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Samsung and Qualcomm announce Galaxy Book Go and Galaxy Book Go 5G, starting at $349

Samsung Galaxy Book Go
Samsung Galaxy Book Go (Image credit: Samsung)

What you need to know

  • Samsung just announced the Galaxy Book Go and Galaxy Book Go 5G.
  • Both are Windows on ARM devices featuring the Qualcomm Snapdragon 7c Gen 2 and Snapdragon 8cx Gen 2 5G.
  • The Galaxy Book Go features a 14-inch full HD display, plenty of ports, and is only 3lbs.
  • The Galaxy Book Go will be available in June starting at $349 (Wi-Fi-only).
  • Details, pricing, and final specs of the Galaxy Book Go 5G will be made available later this summer.

The promise of more affordable Windows on ARM PCs took a giant leap today as Samsung has just announced (opens in new tab) its Galaxy Book Go featuring the brand-new Qualcomm Snapdragon 7c Gen 2. The 14-inch budget-friendly laptop will be available this month with optional LTE, but it is the $349 starting price has us excited.

In addition to the Galaxy Book Go announcement, a more powerful version of the laptop with a Qualcomm Snapdragon 8cx Gen 2 with 5G is coming later this summer.

Samsung Galaxy Book Go

Source: Samsung (Image credit: Source: Samsung)
CategoryGalaxy Book Go/5G
Operating SystemWindows 10 Home or Pro
Display14-inch TFT Full HD (1920 x 1080) non-touch
ProcessorQualcomm Snapdragon 7c Gen 2
GraphicsQualcomm Adreno
Memory4 or 8GB LPDDR4x
Storage64GB or 128GB eUFS
Expandable StoragemicroSD
Camera720p HD
Digital Mic
ConnectivityWi-Fi 5 AC
4G LTE (optional
Ports2x USB Type-C
1x USB 2.0
Headphone/Mic
Nano Security slot
nano SIM
Audio2x Dolby Atmos
Battery42.3WHr
Power25W USB Type-C Fast Charger
Dimensions323.9 x 224.8 x 14.9 mm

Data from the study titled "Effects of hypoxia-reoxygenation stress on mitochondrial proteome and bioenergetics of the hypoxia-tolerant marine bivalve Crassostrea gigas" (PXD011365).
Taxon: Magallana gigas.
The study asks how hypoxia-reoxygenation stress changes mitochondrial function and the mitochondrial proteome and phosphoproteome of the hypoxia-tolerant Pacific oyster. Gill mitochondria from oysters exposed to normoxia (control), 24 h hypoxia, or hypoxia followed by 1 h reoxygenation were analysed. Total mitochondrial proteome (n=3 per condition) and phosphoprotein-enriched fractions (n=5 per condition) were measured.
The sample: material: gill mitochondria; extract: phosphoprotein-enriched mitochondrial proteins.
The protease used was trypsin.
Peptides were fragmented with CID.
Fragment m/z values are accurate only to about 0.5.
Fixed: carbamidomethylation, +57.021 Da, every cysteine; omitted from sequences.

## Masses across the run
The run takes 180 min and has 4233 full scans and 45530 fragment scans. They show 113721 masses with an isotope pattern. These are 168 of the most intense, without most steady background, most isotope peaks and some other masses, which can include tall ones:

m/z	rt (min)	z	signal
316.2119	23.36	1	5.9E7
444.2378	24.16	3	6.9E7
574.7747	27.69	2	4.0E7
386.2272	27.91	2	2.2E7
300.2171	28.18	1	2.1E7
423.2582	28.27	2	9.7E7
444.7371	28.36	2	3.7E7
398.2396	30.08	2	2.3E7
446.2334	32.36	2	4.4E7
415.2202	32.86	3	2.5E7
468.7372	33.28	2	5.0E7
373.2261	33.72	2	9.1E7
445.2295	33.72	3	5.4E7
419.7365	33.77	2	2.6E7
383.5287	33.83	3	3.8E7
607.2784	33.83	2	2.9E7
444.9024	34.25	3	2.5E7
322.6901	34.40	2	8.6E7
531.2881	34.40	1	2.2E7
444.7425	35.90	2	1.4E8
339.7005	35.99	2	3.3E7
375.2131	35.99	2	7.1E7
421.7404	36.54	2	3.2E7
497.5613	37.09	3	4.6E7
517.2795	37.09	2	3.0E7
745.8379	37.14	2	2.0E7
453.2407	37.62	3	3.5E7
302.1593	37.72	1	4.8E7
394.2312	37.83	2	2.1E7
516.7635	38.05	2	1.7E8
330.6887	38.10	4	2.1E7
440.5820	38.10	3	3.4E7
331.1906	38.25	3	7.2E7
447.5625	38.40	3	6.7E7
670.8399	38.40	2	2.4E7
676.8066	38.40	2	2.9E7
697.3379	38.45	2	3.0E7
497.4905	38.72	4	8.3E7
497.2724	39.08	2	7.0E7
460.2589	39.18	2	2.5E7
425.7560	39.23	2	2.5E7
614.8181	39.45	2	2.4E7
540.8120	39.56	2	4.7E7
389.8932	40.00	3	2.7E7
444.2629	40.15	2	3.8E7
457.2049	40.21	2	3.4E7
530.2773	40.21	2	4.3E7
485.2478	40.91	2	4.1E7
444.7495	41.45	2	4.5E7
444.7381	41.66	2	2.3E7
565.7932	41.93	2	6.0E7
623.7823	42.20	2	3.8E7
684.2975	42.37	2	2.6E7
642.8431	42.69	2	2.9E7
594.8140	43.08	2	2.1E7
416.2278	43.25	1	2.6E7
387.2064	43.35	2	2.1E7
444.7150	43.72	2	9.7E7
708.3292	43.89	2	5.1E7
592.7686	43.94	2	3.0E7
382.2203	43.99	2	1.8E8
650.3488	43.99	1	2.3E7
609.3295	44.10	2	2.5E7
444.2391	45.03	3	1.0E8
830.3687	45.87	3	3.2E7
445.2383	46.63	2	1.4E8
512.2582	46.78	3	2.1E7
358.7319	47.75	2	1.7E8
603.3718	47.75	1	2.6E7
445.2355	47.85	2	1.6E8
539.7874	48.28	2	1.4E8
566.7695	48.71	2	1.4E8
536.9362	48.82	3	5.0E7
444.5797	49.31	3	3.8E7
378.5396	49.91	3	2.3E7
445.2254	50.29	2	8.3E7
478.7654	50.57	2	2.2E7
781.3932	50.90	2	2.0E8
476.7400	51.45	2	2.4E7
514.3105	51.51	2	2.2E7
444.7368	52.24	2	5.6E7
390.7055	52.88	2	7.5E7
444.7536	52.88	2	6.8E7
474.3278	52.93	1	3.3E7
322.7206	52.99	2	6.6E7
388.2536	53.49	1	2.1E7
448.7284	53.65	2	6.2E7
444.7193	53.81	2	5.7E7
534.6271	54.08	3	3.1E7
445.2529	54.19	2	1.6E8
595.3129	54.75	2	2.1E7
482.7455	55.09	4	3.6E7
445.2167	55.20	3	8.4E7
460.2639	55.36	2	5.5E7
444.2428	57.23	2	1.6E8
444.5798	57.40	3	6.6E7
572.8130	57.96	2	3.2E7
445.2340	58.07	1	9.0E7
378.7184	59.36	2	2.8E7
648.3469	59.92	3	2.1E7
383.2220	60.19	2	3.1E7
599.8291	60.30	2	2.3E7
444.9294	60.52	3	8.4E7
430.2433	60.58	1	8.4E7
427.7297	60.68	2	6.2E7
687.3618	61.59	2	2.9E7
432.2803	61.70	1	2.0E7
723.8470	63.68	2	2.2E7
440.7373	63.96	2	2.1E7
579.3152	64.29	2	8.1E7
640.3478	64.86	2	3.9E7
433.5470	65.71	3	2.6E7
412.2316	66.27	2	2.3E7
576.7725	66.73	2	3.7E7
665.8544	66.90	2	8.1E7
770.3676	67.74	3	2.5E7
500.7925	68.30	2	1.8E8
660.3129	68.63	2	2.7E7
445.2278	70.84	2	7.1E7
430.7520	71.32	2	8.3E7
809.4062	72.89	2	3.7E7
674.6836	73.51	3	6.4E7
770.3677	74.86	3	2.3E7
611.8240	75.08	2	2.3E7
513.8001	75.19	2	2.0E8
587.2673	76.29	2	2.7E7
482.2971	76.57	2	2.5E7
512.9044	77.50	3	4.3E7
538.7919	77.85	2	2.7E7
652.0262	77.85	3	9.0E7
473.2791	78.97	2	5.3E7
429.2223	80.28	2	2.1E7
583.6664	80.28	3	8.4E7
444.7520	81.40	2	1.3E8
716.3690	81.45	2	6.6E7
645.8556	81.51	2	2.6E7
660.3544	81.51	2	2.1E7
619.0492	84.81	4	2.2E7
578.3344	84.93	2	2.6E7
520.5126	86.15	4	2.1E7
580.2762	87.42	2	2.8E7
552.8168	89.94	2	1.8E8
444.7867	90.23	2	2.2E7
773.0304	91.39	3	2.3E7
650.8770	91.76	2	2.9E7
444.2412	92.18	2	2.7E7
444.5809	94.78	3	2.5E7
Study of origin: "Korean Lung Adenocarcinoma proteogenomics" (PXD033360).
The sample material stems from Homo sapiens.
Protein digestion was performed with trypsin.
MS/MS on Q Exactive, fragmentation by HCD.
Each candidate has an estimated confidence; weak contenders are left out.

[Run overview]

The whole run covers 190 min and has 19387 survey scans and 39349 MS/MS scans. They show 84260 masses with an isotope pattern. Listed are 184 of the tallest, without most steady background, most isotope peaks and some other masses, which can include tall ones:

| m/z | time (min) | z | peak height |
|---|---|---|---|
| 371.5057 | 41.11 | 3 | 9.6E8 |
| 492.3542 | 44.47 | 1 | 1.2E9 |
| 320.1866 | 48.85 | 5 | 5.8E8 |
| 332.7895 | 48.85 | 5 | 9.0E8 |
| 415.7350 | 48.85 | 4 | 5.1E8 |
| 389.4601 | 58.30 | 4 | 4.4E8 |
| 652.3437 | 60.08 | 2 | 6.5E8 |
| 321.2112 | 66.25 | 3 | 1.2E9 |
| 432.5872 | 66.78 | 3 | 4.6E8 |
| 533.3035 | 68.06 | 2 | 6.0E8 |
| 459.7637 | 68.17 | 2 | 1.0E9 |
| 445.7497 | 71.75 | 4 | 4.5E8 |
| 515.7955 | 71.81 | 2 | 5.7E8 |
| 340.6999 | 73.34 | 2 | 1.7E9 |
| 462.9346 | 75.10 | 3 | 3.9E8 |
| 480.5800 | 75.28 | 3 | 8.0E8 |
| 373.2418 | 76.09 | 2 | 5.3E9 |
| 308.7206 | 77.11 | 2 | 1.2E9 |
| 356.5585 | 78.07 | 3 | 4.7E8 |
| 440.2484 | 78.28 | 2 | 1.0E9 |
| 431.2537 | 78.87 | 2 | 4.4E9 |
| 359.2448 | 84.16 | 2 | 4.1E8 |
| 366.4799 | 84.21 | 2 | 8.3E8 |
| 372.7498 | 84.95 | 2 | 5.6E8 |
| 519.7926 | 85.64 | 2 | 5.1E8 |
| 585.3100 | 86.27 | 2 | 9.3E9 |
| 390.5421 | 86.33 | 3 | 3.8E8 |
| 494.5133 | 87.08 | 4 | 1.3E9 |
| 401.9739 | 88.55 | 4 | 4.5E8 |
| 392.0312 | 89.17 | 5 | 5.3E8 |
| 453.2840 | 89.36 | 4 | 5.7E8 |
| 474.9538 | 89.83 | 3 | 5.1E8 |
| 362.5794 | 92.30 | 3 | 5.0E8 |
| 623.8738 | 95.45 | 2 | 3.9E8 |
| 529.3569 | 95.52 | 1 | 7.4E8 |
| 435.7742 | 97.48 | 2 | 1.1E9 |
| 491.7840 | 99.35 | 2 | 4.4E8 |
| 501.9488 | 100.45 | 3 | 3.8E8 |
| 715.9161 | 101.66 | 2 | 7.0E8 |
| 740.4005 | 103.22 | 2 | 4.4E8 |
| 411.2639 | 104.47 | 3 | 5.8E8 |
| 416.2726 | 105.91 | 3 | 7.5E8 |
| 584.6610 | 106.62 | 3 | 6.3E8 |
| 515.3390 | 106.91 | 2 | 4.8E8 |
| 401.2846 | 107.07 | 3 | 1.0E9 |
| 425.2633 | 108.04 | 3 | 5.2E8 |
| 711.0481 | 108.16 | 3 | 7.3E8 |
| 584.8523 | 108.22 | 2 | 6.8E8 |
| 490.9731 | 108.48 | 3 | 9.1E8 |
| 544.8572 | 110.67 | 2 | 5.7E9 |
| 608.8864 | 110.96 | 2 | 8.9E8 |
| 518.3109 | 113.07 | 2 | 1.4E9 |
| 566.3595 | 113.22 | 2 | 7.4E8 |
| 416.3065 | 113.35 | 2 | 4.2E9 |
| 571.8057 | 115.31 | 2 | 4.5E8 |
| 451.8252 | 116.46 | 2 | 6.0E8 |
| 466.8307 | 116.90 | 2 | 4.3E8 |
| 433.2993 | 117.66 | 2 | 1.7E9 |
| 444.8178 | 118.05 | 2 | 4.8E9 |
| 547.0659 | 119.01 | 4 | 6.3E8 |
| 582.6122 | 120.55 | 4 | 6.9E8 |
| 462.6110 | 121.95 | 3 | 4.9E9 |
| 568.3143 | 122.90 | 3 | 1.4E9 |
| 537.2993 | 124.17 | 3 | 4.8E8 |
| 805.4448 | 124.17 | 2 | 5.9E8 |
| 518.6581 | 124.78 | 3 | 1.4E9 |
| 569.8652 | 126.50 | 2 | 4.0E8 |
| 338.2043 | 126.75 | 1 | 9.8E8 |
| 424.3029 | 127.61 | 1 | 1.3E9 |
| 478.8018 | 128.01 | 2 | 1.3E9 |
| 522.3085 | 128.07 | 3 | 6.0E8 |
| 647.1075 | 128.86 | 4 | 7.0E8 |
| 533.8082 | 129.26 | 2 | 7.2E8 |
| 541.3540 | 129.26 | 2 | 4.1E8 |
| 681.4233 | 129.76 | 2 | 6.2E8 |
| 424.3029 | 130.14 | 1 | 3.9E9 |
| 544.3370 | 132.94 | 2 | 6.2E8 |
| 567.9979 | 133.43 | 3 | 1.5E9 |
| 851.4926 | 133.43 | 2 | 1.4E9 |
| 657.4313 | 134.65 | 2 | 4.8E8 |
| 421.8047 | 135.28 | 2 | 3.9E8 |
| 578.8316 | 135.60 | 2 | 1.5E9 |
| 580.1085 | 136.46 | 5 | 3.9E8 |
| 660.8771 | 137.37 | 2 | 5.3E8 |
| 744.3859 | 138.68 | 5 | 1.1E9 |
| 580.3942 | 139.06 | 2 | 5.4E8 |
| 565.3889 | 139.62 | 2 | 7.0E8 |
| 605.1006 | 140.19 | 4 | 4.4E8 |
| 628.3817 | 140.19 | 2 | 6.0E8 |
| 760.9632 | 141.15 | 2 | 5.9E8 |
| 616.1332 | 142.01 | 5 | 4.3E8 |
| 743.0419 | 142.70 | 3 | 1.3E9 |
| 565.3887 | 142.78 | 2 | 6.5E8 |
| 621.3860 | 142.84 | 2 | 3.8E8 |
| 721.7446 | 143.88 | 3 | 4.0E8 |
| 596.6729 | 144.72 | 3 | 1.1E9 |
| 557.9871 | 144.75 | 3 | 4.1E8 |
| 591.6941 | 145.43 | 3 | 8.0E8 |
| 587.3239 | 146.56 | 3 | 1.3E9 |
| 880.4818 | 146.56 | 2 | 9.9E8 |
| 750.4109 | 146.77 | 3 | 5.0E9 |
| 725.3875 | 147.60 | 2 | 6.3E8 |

Weight1.38 kg (3.04lbs)
ColorsSilver

The regular Galaxy Book Go with the Snapdragon 7c Gen 2 weighs around 3lbs (1.38kg) and comes in an all-silver finish. To hit that starting price of $349, some premium features were reduced. For instance, the display is only thin-film-transistor (TFT) instead of a higher-end in-plane switching (IPS) one with better viewing angles. (Although, it is a similar display Samsung used in its well-received Galaxy Book S, also running ARM).

Likewise, storage is limited (64GB or 128GB) and is eUFS instead of faster PCIe and RAM is either 4 or 8GB (at least it's zippy LPDDR4x). That entry price is also for the Wi-Fi-only model, making sense as not everyone will need 4G LTE. Wi-Fi is also the older type of 802.11 ac (Wi-Fi 5), though it is totally fine for most at this price.

But there are some surprising features like Dolby Atmos speakers, plenty of excellent ports including two Type-C and microSD, Type-A, a decent size battery, and all of Samsung's hardware expertise and software enhancements.

Performance of the 7c Gen 2 is currently unknown, though as we noted during its announcement last month:

… Qualcomm notes Snapdragon 7c Gen 2 "is up to ten percent faster system performance over most competing platforms," referring to Intel's budget line of processors like the dual-core Celeron N4020, quad-core Pentium Silver N5030 as well as MediaTek's octa-core ARM-based MT8183 used in Android-based tablets. Additionally, Qualcomm boasts about it getting "up to 2 times the battery life of most competing platforms."

We do not know yet the price of the Galaxy Book Go 5G with the higher-end Snapdragon 8cx Gen 2, nor its complete spec list (yet), but it is going to be priced higher with a faster processor, Wi-Fi 6, and probably some other perks. It will have the same all-silver finish, likely the same port layout, and overall a similar design, but presumably some beefier components.

Source: Samsung (Image credit: Source: Samsung)

Both versions of the laptop feature access to Samsung's full ecosystem of software and hardware, something that was made evident recently in our recent Galaxy Book Pro x360 review. That includes Link to Windows, Second Screen (use a Samsung tablet as a wireless display), Galaxy Book Smart Switch, Quick Share, SmartThings Dashboard, SmartThings Find, and Easy Bluetooth Connection that effortlessly pairs your Galaxy Buds for deeper integration.